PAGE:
Fishes and corals matter too – focus on efforts to address ocean acidification

Many people know that the ocean covers 70% of the planet; fewer people know however that approximately 25% of all the carbon dioxide emitted by human activities is absorbed each year by the ocean. While this reduces the amount of CO2 in the atmosphere, thereby reducing the impacts of climate change, it comes at a cost for marine ecosystems and the communities that depend on them.

A few years ago, ocean acidification was the invisible sibling to climate change. The launch of the latest Intergovernmental Panel on Climate Change (IPCC) Fifth Assessment Report, however, brought this critically important topic to the attention of policy makers worldwide.

The message is now clear and scientifically underpinned: ocean acidification is happening, it is happening at an unprecedented rate, and communities — local and commercial alike — are affected. I was therefore surprised to see that a recently released IPCC video promoting its synthesis report does not mention ocean acidification at all.

Good news however from within the work of the UN Framework Convention on Climate Change’s  scientific and technological advisory body (SBSTA) whichemphasises the need for observation of ocean systems and ocean acidification in particular, as part of international global climate observation efforts.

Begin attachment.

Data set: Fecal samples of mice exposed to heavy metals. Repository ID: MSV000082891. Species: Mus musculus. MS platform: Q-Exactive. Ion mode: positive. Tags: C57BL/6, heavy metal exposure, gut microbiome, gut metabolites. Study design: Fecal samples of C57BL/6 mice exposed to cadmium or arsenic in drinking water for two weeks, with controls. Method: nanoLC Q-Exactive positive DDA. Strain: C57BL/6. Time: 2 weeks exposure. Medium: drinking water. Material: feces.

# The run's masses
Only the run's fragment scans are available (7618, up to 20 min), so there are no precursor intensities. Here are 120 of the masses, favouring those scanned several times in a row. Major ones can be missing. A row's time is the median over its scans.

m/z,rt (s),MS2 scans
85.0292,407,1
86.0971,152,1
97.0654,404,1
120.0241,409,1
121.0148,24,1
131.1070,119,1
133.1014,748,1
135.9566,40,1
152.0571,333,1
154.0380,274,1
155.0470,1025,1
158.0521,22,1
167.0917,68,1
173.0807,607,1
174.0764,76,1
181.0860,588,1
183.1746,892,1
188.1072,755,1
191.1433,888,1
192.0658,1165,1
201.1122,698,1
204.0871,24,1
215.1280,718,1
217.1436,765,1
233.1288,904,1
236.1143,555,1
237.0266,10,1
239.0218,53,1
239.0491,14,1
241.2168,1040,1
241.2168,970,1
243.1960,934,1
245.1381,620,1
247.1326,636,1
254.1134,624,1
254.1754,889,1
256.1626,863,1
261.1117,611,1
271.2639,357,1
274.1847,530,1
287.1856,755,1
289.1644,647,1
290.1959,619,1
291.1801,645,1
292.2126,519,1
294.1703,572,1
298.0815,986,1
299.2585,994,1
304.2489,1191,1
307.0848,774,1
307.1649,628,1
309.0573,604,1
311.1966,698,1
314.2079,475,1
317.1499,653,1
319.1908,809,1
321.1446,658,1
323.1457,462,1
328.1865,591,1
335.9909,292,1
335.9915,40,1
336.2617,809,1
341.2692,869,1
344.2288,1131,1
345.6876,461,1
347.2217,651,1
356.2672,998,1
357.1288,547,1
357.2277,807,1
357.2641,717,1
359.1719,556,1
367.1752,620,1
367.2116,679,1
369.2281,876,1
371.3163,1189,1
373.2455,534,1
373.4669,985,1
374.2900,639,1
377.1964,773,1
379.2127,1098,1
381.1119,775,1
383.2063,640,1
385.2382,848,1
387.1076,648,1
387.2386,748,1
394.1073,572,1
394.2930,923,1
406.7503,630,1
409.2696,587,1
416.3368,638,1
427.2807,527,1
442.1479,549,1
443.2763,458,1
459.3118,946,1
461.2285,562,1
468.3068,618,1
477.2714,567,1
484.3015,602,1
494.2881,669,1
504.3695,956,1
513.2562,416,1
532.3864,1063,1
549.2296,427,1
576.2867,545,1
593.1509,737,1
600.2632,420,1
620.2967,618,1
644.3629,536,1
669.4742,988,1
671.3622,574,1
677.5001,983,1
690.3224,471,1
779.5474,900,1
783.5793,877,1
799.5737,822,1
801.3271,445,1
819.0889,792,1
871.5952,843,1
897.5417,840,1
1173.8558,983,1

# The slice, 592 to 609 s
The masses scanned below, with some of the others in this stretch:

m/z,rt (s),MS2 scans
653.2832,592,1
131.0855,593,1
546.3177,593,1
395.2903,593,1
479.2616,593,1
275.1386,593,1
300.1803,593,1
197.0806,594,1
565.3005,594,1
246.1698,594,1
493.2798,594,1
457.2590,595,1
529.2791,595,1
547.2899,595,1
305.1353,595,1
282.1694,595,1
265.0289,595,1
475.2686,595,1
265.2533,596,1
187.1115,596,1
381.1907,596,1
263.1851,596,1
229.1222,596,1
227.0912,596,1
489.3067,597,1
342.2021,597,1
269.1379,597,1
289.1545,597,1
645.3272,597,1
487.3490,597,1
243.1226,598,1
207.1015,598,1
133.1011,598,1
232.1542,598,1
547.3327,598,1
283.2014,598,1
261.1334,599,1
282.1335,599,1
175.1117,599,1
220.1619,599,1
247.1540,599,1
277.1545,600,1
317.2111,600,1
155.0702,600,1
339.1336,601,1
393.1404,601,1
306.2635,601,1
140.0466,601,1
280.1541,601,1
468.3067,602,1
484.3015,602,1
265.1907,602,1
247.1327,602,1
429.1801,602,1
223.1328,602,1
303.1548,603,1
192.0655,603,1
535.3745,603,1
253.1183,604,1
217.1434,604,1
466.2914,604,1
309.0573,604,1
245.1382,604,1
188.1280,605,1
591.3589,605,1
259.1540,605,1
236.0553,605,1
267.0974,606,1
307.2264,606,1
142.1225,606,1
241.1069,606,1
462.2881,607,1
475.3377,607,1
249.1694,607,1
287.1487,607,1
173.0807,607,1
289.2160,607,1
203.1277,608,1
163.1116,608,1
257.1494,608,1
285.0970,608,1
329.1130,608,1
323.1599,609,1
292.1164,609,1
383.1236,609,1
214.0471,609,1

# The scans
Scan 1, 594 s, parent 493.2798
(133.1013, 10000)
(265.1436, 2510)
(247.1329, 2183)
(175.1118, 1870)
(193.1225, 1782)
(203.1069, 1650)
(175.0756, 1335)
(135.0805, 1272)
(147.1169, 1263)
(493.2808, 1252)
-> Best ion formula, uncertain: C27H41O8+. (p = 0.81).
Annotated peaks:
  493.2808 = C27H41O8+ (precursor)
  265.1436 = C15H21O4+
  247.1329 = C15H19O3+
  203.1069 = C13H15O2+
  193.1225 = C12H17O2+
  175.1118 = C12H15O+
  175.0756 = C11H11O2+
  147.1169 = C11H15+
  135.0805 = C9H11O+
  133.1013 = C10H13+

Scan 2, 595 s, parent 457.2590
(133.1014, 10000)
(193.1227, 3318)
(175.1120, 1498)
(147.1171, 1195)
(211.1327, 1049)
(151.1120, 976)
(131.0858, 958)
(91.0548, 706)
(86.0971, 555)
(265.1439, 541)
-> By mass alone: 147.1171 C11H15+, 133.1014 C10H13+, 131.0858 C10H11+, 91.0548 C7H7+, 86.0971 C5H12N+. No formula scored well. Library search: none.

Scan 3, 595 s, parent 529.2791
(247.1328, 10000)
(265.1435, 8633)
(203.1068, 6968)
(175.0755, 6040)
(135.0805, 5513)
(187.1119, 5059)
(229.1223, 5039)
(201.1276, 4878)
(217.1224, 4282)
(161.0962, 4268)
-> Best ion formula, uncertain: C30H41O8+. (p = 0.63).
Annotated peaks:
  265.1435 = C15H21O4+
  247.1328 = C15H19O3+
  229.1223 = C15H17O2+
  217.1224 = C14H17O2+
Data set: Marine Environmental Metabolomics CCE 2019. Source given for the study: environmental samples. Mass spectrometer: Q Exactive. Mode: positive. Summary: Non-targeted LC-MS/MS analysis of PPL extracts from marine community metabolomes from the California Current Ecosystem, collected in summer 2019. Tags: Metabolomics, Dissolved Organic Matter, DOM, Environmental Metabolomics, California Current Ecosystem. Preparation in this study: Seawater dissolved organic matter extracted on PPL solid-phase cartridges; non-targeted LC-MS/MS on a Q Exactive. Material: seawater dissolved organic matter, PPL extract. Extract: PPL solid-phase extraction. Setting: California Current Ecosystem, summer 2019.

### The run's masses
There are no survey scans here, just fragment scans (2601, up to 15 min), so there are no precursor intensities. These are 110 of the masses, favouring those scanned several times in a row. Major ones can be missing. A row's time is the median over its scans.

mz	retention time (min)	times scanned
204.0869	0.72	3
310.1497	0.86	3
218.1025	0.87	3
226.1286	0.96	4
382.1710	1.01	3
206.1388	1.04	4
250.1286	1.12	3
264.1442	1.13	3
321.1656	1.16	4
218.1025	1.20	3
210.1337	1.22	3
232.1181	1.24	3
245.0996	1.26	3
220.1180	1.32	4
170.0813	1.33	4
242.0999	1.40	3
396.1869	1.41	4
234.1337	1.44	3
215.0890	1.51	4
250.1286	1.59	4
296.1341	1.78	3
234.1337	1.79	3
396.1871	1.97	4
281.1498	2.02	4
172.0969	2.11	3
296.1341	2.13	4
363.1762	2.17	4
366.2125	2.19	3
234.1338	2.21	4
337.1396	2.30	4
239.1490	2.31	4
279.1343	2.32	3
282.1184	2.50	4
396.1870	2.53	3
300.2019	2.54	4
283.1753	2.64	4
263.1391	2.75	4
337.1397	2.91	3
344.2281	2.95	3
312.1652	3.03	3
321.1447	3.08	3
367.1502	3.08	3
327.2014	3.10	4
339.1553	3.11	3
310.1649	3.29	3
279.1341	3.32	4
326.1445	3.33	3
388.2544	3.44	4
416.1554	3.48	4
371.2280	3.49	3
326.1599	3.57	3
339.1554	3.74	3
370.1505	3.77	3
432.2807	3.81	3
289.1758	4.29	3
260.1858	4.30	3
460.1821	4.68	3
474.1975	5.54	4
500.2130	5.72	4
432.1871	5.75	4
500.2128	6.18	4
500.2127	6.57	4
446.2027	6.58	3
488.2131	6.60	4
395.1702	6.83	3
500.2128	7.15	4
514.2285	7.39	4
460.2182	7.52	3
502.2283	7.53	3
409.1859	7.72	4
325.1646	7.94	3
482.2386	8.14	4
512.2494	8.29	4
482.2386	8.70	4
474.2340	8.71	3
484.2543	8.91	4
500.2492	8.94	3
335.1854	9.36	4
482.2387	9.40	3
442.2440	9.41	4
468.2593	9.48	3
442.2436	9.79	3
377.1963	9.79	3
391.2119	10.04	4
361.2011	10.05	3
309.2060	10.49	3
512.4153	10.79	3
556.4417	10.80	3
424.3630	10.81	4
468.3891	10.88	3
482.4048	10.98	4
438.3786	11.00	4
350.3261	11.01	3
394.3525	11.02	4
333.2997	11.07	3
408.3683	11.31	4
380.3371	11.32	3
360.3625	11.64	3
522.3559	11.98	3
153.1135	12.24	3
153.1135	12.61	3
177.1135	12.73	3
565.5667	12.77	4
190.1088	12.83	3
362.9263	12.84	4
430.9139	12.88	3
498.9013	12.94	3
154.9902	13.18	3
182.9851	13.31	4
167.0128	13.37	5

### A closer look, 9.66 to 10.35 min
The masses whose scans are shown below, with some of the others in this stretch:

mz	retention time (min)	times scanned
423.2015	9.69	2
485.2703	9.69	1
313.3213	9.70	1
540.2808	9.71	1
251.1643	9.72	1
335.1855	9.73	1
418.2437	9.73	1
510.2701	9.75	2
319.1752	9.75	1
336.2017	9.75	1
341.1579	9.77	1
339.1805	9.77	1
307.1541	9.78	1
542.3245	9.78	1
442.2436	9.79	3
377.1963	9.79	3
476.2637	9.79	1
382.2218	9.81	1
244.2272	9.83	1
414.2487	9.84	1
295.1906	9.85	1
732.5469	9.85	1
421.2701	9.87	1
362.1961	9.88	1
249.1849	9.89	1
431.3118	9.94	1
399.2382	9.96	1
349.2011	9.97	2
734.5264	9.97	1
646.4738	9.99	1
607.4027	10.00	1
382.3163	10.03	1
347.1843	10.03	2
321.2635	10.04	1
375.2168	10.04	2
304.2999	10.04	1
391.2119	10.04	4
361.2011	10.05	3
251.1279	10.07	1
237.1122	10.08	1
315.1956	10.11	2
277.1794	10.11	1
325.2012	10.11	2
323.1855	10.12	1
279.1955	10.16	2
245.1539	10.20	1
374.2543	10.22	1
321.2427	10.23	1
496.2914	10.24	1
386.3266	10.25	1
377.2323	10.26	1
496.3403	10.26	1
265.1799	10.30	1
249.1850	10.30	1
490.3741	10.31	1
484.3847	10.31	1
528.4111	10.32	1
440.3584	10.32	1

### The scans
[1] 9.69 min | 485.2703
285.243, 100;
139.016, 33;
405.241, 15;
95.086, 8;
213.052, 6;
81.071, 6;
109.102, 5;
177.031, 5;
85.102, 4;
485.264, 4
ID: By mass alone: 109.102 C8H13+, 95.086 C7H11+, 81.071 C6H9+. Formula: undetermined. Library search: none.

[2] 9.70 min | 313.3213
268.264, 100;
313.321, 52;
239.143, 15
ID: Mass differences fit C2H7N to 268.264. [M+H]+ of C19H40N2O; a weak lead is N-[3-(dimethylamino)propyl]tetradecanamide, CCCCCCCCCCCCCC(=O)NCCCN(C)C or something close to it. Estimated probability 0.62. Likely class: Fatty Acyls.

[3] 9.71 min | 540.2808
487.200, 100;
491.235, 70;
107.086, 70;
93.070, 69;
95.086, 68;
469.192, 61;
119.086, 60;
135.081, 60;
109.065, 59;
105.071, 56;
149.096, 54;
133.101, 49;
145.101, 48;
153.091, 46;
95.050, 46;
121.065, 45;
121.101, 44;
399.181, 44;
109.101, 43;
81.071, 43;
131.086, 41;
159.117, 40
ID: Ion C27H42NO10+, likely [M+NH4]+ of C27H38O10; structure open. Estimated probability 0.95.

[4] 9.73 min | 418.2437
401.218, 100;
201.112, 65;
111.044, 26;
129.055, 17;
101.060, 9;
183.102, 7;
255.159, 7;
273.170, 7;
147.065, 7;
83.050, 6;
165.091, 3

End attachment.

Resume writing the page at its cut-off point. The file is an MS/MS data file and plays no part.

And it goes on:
This will be relevant to assess the implications it might have for international pre- and post-2020 mitigation and adaptation efforts. The Oceans 2015 Initiative, in which IUCN is participating, aims to translate the global greenhouse gas emissions trajectory as part of the countries’ INDCs (Intended Nationally Determined Contributions) into an impact scenario for oceans and coasts.

Several events on the side of the official negotiations are also focusing on the impacts and solutions to ocean acidification – attended in higher numbers than I have witnessed in the past.

Dorothée Herr, IUCN Blog, 7 december 2014. Article.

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